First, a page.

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ASIC signals 2018 focus on accounting standards in fresh report

ASIC signals 2018 focus on accounting standards in fresh report

The corporate regulator outlined areas that professionals should be particularly careful with as new accounting standards come into effect.

Tax&Compliance Jotham Lian 27 February 2018

Yesterday, ASIC released Report 567: ASIC regulation of corporate finance, covering its regulatory approach in the corporate finance sector for the period July to December 2017.

Repeating its focus area from late last year, the corporate regulator has announced that it will be “closely reviewing” the implementation of the three new accounting standards and its implication in fundraising transactions.

The three major accounting standards being introduced include AASB 9 Financial Instruments (applies from years commencing 1 January 2018); AASB 15 Revenue from Contracts with Customers (applies from years commencing 1 January 2018); and AASB 16 Leases (applies from years commencing 1 January 2019).

In particular, ASIC will be paying close attention to disclosure practices for historical and prospective financial information.

“In addition to ensuring implementation of these new standards, we consider that companies and their advisers should be careful when preparing for any transactions that will require disclosure of historical and prospective financial information that overlaps the respective implementation dates,” said ASIC in Report 567.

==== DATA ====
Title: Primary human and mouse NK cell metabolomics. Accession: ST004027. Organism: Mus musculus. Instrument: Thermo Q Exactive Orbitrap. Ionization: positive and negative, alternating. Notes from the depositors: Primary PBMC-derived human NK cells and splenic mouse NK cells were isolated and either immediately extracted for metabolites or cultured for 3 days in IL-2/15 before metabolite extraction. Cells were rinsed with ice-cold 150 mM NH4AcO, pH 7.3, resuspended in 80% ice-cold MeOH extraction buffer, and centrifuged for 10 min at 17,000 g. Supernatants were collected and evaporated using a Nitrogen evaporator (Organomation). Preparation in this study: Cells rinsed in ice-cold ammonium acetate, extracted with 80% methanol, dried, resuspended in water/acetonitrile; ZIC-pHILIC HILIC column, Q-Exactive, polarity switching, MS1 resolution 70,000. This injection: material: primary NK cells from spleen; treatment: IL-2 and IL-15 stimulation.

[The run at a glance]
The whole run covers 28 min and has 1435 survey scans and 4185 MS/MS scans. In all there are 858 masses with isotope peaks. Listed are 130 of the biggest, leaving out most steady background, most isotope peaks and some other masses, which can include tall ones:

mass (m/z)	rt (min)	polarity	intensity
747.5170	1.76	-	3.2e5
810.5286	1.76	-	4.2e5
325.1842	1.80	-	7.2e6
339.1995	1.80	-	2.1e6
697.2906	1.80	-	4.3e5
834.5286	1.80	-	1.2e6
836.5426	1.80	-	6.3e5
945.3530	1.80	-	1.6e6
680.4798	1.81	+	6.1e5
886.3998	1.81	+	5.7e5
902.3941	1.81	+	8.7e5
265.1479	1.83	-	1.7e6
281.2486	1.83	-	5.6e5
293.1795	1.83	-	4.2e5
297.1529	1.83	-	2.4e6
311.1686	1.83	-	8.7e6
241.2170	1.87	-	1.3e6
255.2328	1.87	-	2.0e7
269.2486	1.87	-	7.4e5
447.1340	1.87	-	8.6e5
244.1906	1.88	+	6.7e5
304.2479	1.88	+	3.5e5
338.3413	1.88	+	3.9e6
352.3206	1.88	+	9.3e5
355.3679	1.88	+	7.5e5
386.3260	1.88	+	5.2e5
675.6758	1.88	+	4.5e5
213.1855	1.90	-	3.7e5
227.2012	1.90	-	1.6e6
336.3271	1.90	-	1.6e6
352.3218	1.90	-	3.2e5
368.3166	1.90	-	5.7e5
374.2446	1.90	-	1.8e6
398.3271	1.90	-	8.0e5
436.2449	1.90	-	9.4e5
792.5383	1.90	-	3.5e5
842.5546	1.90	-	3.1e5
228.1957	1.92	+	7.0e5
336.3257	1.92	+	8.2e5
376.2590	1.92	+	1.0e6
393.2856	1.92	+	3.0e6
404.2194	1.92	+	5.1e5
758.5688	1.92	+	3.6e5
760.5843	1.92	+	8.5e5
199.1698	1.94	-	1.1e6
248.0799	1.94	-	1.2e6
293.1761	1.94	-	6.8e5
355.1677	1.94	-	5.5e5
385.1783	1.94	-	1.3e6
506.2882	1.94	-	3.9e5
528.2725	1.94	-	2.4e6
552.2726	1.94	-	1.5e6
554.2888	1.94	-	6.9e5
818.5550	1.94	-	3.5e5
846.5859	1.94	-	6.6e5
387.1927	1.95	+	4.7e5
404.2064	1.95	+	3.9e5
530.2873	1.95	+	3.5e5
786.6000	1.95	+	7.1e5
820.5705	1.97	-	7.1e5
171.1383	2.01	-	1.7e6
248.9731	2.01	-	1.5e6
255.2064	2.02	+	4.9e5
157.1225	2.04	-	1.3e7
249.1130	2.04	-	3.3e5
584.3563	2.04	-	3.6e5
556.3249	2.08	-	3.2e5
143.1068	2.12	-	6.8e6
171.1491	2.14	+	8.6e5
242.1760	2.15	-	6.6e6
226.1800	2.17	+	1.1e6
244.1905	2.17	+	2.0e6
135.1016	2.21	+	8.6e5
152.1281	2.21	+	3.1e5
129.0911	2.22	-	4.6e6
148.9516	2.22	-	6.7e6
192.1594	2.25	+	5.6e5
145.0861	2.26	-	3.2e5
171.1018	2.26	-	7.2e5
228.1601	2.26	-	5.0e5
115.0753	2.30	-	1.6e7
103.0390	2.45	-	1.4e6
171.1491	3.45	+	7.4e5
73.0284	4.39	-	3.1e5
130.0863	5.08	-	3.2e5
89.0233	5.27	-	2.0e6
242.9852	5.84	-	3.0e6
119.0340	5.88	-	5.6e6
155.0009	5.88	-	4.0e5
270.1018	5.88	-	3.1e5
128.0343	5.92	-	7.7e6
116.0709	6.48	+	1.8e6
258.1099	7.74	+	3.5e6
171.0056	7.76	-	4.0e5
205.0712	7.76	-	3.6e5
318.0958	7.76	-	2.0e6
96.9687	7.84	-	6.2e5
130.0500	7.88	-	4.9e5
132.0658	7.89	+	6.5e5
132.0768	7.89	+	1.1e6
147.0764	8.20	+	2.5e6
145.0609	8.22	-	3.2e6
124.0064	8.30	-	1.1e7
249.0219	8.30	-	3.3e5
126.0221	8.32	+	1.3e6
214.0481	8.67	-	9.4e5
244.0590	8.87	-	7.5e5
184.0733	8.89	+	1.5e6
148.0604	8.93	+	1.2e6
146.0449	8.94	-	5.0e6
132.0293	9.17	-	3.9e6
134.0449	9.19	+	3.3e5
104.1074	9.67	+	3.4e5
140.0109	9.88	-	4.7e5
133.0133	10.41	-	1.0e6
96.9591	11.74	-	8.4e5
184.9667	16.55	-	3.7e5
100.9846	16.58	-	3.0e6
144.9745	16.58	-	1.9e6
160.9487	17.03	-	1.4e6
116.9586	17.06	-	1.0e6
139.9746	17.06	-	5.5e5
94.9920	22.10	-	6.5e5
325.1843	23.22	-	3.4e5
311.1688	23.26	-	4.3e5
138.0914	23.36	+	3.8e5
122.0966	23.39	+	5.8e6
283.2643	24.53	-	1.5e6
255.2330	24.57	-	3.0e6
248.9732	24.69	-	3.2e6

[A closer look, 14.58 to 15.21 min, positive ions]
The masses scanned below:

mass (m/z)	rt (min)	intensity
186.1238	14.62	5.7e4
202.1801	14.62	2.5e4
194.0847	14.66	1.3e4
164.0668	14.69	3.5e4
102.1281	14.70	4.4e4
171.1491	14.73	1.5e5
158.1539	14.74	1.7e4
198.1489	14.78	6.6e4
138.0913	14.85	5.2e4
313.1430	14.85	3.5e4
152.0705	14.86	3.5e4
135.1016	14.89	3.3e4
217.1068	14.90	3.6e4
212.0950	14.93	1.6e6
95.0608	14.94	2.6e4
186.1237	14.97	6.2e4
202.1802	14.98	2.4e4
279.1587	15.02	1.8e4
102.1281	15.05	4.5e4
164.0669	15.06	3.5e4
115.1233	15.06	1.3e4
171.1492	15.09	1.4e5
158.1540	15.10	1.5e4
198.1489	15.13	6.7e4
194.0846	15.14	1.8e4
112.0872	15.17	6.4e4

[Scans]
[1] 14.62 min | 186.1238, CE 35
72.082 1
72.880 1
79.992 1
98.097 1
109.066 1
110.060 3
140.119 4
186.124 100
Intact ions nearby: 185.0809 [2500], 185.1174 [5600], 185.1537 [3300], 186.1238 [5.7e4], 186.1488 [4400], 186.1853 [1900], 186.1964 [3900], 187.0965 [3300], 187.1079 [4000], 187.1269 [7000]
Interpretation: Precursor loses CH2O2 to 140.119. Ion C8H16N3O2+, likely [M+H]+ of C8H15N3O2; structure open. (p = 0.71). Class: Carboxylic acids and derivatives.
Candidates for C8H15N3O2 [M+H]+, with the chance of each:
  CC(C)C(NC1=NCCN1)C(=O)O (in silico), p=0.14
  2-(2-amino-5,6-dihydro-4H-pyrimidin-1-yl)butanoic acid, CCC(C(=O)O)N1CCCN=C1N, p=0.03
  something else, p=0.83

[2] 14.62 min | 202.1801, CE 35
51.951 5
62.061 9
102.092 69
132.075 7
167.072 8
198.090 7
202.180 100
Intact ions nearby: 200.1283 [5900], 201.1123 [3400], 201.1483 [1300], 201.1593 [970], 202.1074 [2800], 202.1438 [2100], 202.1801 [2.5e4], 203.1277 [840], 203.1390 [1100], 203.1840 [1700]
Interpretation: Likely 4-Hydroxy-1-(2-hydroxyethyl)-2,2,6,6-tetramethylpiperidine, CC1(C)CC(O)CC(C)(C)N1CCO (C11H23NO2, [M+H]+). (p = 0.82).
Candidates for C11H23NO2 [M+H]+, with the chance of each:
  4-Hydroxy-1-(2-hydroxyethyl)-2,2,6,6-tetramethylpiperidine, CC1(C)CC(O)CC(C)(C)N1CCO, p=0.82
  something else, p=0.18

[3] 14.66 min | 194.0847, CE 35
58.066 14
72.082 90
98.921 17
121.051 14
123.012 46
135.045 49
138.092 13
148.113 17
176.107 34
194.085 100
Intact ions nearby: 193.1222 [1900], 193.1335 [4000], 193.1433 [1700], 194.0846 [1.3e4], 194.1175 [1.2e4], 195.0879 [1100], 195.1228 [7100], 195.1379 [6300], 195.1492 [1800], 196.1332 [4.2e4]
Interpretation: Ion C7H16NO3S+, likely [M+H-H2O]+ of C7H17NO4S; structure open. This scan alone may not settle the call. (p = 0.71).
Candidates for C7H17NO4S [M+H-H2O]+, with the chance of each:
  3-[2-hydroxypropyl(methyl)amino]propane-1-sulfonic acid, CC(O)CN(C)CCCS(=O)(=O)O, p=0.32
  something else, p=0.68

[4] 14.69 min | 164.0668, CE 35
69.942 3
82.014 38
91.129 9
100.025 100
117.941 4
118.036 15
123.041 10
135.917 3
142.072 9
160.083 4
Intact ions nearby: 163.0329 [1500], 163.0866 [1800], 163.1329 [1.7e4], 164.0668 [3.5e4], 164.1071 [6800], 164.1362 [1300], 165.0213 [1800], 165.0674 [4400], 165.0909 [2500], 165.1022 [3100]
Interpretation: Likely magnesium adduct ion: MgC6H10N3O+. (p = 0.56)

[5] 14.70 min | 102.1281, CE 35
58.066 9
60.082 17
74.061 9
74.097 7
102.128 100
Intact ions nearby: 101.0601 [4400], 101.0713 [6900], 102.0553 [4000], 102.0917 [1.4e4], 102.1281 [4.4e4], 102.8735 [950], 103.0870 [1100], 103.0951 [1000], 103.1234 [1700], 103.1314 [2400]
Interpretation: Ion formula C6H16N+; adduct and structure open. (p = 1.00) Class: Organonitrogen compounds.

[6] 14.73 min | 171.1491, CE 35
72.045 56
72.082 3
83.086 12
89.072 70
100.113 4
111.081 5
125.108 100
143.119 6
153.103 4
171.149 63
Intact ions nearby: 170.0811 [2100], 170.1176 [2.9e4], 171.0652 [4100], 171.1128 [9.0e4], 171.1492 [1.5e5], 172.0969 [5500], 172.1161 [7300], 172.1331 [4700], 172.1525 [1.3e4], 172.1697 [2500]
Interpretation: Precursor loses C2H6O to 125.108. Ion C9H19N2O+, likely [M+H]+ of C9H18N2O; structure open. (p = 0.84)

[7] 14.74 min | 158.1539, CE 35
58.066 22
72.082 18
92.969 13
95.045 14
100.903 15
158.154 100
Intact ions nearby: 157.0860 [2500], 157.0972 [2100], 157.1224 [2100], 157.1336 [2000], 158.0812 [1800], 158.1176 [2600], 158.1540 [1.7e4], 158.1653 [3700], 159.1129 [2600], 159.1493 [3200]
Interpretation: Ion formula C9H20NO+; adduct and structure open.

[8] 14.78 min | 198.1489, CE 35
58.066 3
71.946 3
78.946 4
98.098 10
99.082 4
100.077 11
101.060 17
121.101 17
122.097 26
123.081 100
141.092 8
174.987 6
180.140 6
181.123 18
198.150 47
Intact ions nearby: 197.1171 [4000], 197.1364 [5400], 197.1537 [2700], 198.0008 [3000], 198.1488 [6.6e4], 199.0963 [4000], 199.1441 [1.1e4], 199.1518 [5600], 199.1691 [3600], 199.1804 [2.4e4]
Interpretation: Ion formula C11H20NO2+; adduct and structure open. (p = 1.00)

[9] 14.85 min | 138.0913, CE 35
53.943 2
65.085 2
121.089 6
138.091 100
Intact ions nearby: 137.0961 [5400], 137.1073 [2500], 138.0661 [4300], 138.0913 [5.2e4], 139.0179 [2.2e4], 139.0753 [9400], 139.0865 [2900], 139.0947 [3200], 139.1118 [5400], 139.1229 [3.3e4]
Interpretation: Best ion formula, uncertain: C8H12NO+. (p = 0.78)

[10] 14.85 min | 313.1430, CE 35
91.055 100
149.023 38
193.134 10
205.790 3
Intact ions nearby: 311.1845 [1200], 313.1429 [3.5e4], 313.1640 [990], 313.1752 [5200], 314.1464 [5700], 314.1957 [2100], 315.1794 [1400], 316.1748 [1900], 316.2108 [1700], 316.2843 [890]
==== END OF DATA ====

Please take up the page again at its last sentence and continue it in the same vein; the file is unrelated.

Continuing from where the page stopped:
In the report, ASIC suggested for accountants to consider providing appropriate disclosure of the future effect of the new accounting standards; and the prominence given to financial information presented under the pre-existing standards and the new standards, taking into account the size and extent of the effect of applying the new standards.

Additionally, advisers should consider presenting historical and prospective financial information on a consistent basis, or presenting information on both bases for an overlap period; ensuring the effects on historical financial information are presented clearly by a general discussion, reconciliation of key items (such as profit and net assets), and/or line-by-line reconciliations for one or more years.

They should also consider disclosing key assumptions made when applying the new standards to forecast information; and clearly identifying whether the pre-existing or new standards have been applied to particular information.

The new accounting standards have been a hot topic for the industry, with a recent PwC report finding less than 10 per cent of companies in the ASX 100 had completed their impact assessment for the standards.

In its report, the corporate regulator also noted it would continue to focus on the top five most frequent disclosure concerns, including, inadequate risk disclosure; inadequate business model disclosure; insufficient details regarding proposed use of funds; lack of clear, concise and effective disclosure; and unbalanced disclosure.

Fundraising issues have been an ongoing concern for ASIC, with its previous report focusing on the application of the sophisticated investor test.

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ASIC signals 2018 focus on accounting standards in fresh report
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